Indeed, in addition to the congestion problem, the steady rise in the number of vehicles has created substantial excesses in travel times above the normal. Based on simulation studies, the U. S. Federal Highway Administration has predicted that total traffic delay in 2008 will be five times that of the late 1980s. Across the United States, the average duration of a one-way commute is 24 minutes. But the standard deviation, or measure of variance, is 30. 4 minutes, which indicates that commutes vary widely and can in fact take twice as long as the average.
Japan, a more urban country than the United States, has experienced a large increase in commuting time over the last two decades despite its more extensive urban commuting systems. No matter the length of the commute, it is important to reduce travel time dispersion because unexpected and excessive delays are especially disruptive and too early arrivals are generally not helpful. Improving travel time is a major goal for most motorists, and they may be willing to pay extra to gain time.
The three main categories of ITS (traffic management systems, traveler information systems, and vehicle control systems) have the potential to improve traffic flow, diminish congestion, and help people avoid major delays from incidents, thereby substantially increasing the throughput and efficiency of our roadways. These systems will increase the volume of people and goods that can be moved on our highways and will reduce the need for building new roads.
Traffic management systems could reduce travel times by 10-15 percent ( Mobility 2000 1990). Highway surveillance and incident management on freeways could reduce total delay by 35 percent and reduce by 10 percent the more than 700 million hours of delay caused by recurring congestion. This would offer a delay savings of 525 million vehicle hours annually. The impact of ITS may be even higher in urban areas because of the more intense congestion problems there.
Reducing congestion would have a vast ripple effect in additional benefits for both individuals and industry, according to Mobility 2000 (1990). Reducing congestion would help to reduce travel time, fuel consumption, emissions, vehicle operating costs, driver and passenger stress, unpredictability of arrival time, emergency response time, noise pollution, shipping costs, transportation and equipment costs, and fleet management costs. Deviations from average travel times could be minimized with ITS technology.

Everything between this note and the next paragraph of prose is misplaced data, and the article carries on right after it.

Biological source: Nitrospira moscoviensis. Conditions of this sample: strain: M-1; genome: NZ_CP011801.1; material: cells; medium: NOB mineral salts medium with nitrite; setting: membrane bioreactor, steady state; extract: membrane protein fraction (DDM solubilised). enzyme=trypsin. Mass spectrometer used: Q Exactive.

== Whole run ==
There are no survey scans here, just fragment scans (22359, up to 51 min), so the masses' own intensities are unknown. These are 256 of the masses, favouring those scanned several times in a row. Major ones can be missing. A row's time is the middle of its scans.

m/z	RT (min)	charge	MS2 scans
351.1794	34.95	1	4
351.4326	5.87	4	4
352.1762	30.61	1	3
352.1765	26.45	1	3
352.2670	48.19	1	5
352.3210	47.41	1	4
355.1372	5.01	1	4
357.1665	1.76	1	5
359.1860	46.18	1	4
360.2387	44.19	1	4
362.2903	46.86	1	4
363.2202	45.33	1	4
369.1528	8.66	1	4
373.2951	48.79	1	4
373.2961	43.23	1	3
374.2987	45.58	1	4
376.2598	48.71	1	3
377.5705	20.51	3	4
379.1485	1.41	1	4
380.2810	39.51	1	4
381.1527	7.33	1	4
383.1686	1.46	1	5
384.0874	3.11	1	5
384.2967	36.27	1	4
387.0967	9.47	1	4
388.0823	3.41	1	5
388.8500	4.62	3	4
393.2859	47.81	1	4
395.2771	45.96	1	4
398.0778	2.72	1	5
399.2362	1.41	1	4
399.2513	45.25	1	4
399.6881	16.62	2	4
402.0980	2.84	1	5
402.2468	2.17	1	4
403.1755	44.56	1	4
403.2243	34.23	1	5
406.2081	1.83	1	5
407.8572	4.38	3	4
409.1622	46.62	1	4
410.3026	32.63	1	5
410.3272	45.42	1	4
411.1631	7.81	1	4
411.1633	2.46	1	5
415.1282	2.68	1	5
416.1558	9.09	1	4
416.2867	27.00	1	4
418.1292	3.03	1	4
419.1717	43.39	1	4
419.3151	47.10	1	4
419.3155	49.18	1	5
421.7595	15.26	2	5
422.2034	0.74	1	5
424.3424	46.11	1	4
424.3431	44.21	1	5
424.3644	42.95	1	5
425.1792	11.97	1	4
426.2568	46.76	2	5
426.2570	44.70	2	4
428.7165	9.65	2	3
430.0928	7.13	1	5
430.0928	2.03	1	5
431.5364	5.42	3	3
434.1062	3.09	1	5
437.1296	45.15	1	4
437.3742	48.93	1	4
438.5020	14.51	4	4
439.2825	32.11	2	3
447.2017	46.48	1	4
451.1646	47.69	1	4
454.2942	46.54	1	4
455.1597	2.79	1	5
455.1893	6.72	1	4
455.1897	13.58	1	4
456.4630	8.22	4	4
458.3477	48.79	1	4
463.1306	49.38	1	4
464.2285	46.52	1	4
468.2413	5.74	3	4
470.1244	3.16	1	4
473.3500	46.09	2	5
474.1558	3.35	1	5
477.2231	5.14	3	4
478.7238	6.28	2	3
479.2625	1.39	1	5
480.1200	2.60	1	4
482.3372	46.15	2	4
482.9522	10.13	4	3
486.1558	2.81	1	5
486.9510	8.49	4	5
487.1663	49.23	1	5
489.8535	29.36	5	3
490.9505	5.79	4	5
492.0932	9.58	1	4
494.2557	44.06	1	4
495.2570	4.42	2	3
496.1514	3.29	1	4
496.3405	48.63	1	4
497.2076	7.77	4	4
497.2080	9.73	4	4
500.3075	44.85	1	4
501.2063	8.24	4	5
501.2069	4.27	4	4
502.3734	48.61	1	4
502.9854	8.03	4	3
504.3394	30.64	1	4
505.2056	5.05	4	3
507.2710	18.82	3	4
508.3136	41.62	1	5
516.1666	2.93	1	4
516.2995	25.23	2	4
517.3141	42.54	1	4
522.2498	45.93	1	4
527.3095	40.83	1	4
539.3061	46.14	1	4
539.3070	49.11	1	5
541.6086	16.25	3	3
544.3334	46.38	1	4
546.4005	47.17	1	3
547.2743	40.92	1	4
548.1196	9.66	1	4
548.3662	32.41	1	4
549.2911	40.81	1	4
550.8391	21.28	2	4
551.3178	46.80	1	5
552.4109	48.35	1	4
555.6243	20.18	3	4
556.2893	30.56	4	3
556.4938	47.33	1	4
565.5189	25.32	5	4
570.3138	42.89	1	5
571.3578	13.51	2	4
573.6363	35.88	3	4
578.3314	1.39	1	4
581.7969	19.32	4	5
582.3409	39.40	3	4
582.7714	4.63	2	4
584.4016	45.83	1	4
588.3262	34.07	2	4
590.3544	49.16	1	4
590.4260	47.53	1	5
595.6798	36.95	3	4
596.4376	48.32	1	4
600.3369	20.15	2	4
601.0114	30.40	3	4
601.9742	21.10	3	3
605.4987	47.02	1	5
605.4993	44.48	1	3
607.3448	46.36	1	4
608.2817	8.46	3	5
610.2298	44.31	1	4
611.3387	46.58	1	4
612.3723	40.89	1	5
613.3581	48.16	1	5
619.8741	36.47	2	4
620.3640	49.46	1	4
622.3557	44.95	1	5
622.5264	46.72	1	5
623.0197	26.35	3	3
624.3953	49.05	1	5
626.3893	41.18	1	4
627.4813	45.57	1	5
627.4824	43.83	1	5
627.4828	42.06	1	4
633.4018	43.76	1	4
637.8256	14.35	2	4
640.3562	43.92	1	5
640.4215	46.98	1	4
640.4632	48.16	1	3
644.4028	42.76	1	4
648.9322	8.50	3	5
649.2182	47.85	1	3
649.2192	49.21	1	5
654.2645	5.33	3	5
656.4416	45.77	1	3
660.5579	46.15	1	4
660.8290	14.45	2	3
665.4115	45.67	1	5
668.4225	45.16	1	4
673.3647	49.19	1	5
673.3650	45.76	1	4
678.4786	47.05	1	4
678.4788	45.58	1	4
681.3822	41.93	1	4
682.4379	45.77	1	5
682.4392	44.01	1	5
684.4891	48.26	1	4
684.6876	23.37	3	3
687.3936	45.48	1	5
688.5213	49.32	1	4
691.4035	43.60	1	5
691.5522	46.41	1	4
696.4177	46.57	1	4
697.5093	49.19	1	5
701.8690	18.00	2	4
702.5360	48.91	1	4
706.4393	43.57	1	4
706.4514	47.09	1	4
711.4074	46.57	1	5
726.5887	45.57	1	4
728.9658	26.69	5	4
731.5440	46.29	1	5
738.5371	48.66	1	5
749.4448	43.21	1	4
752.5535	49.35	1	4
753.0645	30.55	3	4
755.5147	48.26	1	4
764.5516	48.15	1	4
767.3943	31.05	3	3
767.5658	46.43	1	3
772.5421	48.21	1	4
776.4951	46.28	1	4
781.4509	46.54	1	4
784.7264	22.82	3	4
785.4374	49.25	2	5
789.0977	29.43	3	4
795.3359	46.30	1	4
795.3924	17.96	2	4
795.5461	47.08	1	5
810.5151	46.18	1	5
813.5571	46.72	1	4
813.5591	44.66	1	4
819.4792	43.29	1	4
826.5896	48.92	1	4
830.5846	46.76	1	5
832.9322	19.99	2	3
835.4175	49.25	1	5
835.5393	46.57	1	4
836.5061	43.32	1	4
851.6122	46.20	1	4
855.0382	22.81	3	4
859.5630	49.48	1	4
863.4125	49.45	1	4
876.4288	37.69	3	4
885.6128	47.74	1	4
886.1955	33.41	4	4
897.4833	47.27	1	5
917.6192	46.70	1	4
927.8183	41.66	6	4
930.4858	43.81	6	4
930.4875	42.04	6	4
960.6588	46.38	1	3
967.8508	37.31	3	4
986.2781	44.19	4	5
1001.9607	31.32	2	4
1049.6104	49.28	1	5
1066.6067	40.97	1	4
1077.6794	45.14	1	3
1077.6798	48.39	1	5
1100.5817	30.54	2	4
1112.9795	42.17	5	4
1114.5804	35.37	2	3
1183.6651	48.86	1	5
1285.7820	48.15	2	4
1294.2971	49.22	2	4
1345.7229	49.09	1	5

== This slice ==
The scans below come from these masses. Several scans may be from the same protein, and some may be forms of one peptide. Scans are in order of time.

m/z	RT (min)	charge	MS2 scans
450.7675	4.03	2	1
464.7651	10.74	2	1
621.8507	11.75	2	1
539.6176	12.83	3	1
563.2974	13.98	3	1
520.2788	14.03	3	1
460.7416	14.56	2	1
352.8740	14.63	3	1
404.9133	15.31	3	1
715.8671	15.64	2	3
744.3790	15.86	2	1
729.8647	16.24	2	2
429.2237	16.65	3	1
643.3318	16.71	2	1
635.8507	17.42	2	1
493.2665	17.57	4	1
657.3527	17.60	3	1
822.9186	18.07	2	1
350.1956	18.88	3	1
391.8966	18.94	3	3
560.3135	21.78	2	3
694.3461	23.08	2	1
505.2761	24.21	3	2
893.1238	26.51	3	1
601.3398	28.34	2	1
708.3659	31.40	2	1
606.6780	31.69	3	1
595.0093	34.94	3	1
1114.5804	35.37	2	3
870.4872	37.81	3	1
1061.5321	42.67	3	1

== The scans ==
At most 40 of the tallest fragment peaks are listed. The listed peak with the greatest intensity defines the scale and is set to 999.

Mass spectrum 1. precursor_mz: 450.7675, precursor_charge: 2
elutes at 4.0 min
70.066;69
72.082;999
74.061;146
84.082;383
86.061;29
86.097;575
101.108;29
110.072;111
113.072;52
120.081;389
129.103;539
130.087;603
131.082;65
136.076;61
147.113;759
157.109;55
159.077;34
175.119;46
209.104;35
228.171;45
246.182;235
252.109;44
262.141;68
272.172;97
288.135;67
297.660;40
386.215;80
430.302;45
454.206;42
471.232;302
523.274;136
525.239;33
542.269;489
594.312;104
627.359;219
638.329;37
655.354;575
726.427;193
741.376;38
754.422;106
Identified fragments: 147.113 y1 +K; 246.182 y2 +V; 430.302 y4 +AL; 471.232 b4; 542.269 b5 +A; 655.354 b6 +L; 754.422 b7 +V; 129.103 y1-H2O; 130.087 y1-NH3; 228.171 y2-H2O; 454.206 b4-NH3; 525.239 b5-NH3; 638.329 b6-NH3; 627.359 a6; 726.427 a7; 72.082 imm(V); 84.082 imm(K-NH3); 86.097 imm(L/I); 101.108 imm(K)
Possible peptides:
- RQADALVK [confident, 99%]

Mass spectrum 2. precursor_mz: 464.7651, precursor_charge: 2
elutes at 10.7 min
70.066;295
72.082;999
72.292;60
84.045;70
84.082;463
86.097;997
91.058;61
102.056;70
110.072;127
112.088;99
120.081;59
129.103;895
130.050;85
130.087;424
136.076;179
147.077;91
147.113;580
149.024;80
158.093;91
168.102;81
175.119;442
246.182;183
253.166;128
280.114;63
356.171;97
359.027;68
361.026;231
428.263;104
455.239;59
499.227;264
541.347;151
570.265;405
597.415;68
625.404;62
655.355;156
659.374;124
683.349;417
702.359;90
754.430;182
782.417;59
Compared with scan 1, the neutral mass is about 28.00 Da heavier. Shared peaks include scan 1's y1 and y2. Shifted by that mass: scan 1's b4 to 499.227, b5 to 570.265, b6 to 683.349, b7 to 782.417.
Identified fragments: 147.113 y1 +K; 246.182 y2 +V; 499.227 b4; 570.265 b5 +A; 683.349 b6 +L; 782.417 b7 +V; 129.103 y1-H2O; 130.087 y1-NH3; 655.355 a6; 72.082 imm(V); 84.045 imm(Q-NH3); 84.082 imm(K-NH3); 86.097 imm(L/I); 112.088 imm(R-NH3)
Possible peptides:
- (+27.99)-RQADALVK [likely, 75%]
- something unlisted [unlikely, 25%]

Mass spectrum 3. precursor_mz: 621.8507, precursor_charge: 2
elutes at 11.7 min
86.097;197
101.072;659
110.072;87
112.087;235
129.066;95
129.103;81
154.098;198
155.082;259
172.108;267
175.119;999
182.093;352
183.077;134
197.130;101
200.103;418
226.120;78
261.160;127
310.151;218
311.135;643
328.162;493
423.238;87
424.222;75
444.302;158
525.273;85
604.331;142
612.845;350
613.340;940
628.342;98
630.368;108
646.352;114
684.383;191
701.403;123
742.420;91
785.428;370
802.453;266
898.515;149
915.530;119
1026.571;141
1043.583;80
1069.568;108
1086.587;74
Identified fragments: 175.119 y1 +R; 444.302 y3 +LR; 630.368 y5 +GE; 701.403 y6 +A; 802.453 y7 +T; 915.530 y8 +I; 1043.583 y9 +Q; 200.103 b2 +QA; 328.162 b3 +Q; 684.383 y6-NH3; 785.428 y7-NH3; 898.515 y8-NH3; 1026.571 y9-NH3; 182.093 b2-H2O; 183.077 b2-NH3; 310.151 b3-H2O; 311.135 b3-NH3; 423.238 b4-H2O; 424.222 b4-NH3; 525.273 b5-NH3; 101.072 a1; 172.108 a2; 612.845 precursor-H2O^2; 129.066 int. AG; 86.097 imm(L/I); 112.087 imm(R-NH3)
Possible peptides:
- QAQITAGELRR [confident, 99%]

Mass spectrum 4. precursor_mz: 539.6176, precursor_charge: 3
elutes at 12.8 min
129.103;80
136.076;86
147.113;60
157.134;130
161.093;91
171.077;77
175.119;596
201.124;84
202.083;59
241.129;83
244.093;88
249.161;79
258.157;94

Certain ITS implementations have particularly strong potential for congestion relief. (1) If demand management techniques, including congestion pricing, lead to the removal of one car in ten, it would reduce total delay time by 48 percent. Furthermore, demand for roads at peak times would be reduced, and the cost of using them would be distributed directly to the user. (2) Automated toll collection will relieve congestion at toll plazas, a typical trouble area.
(3) Dynamic route guidance will discourage additional vehicles from driving toward crowded roads and, in addition, improve travel time and better distribute traffic throughout the roadway system, thereby effectively increasing its capacity. Route guidance would also help to eliminate the 6 percent of all driving in the United States that results from incorrect choice of route. Overall reduction in congestion and delay will clearly be a function of the amount of penetration of route guidance technology within the vehicle population and the extent to which drivers follow the route guidance advice.
However, one estimate projects that route guidance in a hypothetical congested network could reduce the total travel time to all motorists by approximately 20 percent, assuming only 20 percent of drivers had such systems. ITS can lead to the development of shared ride services, which in turn can improve average vehicle occupancy. Then other ITS techniques such as preferential route guidance, automatic reduced tolls, and platooning can be applied to high-occupancy vehicles to gain the maximum results for the most people.
The longest-term perspective for platooning, whereby suitably equipped vehicles are electronically linked into groups that travel as a unit on dedicated instrumented lanes, envisions that as much as 200 to 300 percent more traffic will be handled. Considering the large number of traffic fatalities, commensurately larger number of injuries, and the great amount of property damage, improvements in safety are among the most important benefits to be derived from ITS. As ITS are gradually deployed, safety improvements have been estimated to be as follows: a 0.